Drink plenty of fluids.
Pinch your nostrils shut and breathe through your mouth. Force air into the back of your nose as if trying to blow your nose.
Eat a light meal or snack before and during travel. Don't have alcoholic beverages.
Keep eyes fixed on the horizon and limit rapid head movements. Sleep if you are able to.
Sit in a window seat and over the wing section of the airplane, because this usually reduces the sensation of turbulence.
Talk with your healthcare provider about medicine for motion sickness.
Walk as often as it is safe to do so during the flight to prevent blood clots. Select an aisle seat when possible if motion sickness is not a problem.
Drink plenty of water.
If you wear contact lenses, apply rewetting solution to your lenses often to combat the dryness of the air.
Stretch calf muscles while sitting. These exercises can help:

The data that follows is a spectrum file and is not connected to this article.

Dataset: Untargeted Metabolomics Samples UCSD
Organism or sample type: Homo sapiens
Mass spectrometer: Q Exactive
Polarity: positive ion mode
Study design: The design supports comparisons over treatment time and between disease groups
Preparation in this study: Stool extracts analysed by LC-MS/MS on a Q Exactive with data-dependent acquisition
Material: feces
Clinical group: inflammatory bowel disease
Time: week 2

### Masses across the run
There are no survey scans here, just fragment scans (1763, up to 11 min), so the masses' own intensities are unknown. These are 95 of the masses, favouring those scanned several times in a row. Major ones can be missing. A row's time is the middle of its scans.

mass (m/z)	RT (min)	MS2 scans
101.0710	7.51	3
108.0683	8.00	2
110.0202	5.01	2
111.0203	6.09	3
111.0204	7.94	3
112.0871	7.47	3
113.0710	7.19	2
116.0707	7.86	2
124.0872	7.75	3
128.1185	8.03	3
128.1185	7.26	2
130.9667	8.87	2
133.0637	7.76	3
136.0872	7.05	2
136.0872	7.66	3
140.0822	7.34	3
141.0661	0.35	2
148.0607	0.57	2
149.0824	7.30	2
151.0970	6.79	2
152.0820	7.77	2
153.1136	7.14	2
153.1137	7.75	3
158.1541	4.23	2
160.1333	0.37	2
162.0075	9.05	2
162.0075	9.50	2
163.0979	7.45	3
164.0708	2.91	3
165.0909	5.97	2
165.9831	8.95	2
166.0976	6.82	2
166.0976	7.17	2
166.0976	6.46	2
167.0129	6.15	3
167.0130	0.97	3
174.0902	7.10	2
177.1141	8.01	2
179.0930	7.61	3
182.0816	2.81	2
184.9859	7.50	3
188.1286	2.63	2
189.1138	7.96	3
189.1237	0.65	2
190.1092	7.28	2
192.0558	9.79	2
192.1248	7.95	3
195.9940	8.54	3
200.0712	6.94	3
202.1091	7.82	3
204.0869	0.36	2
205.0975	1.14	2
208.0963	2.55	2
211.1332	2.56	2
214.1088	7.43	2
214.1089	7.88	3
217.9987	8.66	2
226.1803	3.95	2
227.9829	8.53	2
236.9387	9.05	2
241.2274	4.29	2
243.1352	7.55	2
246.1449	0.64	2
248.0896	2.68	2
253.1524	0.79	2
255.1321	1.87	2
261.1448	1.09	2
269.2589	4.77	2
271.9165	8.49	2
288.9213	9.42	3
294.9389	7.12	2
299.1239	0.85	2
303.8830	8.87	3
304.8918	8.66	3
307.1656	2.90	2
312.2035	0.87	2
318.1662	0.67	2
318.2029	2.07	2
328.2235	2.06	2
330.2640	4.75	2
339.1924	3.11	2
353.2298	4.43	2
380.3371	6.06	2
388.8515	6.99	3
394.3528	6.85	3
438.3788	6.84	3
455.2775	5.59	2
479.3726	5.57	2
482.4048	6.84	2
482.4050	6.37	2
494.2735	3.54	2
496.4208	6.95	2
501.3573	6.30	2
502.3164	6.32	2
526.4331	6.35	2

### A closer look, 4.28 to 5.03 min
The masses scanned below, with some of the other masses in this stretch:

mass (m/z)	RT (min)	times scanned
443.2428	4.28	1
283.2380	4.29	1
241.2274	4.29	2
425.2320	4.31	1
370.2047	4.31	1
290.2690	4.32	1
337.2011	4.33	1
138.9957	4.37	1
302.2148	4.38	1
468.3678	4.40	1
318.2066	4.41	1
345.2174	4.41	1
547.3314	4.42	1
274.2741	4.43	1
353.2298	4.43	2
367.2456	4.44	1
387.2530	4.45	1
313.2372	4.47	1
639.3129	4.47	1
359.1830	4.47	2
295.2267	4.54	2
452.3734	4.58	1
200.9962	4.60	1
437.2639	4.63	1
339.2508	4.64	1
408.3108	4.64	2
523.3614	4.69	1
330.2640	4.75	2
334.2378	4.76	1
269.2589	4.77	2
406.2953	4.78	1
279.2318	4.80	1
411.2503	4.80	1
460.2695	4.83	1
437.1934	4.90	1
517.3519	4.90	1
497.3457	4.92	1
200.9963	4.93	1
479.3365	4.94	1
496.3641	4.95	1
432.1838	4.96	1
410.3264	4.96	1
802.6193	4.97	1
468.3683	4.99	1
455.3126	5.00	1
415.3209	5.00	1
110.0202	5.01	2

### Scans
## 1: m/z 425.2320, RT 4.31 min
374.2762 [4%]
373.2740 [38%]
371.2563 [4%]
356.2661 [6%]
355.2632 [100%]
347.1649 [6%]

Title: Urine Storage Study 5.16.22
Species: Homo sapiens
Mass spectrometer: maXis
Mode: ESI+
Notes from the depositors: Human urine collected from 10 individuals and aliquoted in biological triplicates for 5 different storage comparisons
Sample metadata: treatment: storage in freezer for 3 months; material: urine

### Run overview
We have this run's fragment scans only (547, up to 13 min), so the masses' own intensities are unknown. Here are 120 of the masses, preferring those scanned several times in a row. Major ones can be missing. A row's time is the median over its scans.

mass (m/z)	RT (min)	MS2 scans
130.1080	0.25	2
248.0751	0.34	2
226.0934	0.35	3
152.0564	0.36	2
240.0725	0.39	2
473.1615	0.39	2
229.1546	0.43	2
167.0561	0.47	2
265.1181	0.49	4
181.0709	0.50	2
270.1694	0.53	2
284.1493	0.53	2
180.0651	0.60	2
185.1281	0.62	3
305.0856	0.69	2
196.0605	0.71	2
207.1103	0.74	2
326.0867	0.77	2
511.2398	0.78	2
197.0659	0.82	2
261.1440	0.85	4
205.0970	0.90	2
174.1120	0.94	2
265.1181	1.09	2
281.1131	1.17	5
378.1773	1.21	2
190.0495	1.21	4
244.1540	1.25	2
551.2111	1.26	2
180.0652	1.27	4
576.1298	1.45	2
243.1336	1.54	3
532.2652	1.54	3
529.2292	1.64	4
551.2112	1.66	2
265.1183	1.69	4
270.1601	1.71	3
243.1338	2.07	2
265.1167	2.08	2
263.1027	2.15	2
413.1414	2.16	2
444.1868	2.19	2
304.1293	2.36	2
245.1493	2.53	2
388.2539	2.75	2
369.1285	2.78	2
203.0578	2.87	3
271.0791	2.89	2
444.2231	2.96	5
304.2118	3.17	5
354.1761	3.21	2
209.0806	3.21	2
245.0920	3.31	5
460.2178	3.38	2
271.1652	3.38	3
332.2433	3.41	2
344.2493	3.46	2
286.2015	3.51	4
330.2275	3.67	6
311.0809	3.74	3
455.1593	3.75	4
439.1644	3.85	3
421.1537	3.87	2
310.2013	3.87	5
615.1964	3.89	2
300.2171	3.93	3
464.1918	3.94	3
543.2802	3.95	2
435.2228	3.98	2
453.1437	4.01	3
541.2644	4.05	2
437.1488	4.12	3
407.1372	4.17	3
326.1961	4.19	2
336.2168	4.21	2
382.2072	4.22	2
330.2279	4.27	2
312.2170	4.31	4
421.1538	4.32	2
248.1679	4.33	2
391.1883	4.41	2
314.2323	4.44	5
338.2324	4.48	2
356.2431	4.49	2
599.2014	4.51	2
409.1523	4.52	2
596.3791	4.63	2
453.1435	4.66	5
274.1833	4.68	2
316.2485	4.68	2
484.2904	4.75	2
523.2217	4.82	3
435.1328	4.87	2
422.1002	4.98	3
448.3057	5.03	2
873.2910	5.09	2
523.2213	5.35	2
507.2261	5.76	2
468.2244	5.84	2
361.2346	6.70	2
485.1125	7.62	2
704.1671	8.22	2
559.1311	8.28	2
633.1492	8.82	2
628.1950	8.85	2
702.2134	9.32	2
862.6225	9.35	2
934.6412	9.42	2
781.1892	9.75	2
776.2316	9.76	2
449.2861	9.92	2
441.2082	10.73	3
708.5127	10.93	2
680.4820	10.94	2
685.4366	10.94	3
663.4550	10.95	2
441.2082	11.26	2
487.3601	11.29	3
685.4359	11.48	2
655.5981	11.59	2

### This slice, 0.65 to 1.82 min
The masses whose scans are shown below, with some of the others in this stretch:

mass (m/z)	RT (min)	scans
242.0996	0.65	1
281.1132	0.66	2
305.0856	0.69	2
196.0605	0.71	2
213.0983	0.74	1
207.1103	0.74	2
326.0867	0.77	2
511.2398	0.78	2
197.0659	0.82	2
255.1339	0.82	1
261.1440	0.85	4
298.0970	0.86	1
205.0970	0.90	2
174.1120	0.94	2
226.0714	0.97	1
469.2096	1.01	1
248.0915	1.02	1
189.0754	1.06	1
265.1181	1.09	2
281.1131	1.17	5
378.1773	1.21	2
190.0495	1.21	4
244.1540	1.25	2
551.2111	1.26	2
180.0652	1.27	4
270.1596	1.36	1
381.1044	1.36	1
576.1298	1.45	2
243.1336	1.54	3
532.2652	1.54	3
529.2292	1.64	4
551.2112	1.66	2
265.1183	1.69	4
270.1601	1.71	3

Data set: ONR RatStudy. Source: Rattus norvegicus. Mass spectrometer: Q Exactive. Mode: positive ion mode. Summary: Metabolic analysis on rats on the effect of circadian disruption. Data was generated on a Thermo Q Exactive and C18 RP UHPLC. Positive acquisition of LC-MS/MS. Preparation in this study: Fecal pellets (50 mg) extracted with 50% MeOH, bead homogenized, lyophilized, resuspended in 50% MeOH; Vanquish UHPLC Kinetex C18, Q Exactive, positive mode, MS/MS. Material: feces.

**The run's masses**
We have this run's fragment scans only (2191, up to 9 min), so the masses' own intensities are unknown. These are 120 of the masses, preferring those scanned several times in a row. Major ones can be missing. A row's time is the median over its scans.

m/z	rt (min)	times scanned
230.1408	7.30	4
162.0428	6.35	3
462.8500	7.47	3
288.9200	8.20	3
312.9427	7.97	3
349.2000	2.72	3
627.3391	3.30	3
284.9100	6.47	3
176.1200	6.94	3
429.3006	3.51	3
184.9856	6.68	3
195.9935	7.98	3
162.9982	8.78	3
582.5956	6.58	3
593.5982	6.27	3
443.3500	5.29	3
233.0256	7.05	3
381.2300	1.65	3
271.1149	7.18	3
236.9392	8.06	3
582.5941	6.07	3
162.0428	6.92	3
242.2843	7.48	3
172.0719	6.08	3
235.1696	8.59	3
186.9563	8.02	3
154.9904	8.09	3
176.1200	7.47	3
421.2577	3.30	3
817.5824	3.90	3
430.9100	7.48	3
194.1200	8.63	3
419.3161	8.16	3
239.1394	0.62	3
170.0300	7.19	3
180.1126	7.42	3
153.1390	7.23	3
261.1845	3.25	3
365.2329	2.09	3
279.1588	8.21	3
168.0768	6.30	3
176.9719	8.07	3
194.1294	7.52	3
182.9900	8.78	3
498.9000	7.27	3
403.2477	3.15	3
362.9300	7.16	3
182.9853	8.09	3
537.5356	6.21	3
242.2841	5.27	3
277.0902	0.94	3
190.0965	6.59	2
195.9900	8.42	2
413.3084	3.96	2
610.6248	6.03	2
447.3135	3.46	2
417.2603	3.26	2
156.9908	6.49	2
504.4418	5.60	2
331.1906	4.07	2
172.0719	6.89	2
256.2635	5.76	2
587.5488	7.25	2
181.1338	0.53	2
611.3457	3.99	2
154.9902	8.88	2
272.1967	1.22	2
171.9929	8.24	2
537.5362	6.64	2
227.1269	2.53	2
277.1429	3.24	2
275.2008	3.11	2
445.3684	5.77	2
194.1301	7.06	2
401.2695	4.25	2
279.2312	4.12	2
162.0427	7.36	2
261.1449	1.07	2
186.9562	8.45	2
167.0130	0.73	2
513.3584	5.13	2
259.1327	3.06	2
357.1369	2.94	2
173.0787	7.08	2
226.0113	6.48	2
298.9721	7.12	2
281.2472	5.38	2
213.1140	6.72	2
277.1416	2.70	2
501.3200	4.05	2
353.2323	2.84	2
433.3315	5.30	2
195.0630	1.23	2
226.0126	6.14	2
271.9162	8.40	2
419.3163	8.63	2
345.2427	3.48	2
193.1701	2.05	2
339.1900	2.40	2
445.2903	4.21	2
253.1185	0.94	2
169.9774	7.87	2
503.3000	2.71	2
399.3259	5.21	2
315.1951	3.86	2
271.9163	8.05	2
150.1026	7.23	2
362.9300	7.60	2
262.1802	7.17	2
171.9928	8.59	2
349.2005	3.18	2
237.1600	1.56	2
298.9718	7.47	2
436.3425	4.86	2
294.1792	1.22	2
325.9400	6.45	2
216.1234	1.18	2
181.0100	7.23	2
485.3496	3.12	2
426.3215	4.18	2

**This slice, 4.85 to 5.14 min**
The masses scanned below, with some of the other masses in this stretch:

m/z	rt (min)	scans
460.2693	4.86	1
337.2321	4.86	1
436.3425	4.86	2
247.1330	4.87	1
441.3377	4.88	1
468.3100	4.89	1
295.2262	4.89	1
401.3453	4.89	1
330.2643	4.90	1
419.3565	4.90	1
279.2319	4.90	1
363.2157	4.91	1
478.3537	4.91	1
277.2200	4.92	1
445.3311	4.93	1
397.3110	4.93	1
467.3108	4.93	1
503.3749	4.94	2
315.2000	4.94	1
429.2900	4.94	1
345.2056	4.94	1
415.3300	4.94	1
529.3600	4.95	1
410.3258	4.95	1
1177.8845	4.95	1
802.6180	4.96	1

Raise and lower your heels while keeping your toes on the floor.
Raise and lower your toes while keeping your heels on the floor.
Tighten and release your leg muscles.
Wear support stockings if you have problems with circulation.
Arrange for special meals ahead of time.
Arrange for a wheelchair, if needed, ahead of time.
Rapid travel across several time zones disturbs normal body rhythm and causes many physical and psychological stresses on the body. Commonly referred to as jet lag, it rarely causes any severe problems. You may be uncomfortable for a few days before your body adjusts to your new time zone. The symptoms are usually worse when flying long distances in a west-to-east direction.
These are the most common symptoms of jet lag:
Sleepiness during the day
Trouble with normal sleeping patterns
Impaired mental ability and memory
Stomach cramps, diarrhea, or constipation
Reduced physical activity
The symptoms of jet lag may look like other health conditions. Talk with your healthcare provider for a diagnosis.
The rule of thumb is that for west-to-east trips, it generally takes one day to recover for each time zone you crossed. For east-to-west trips, one day is needed for each one and a half time zones crossed.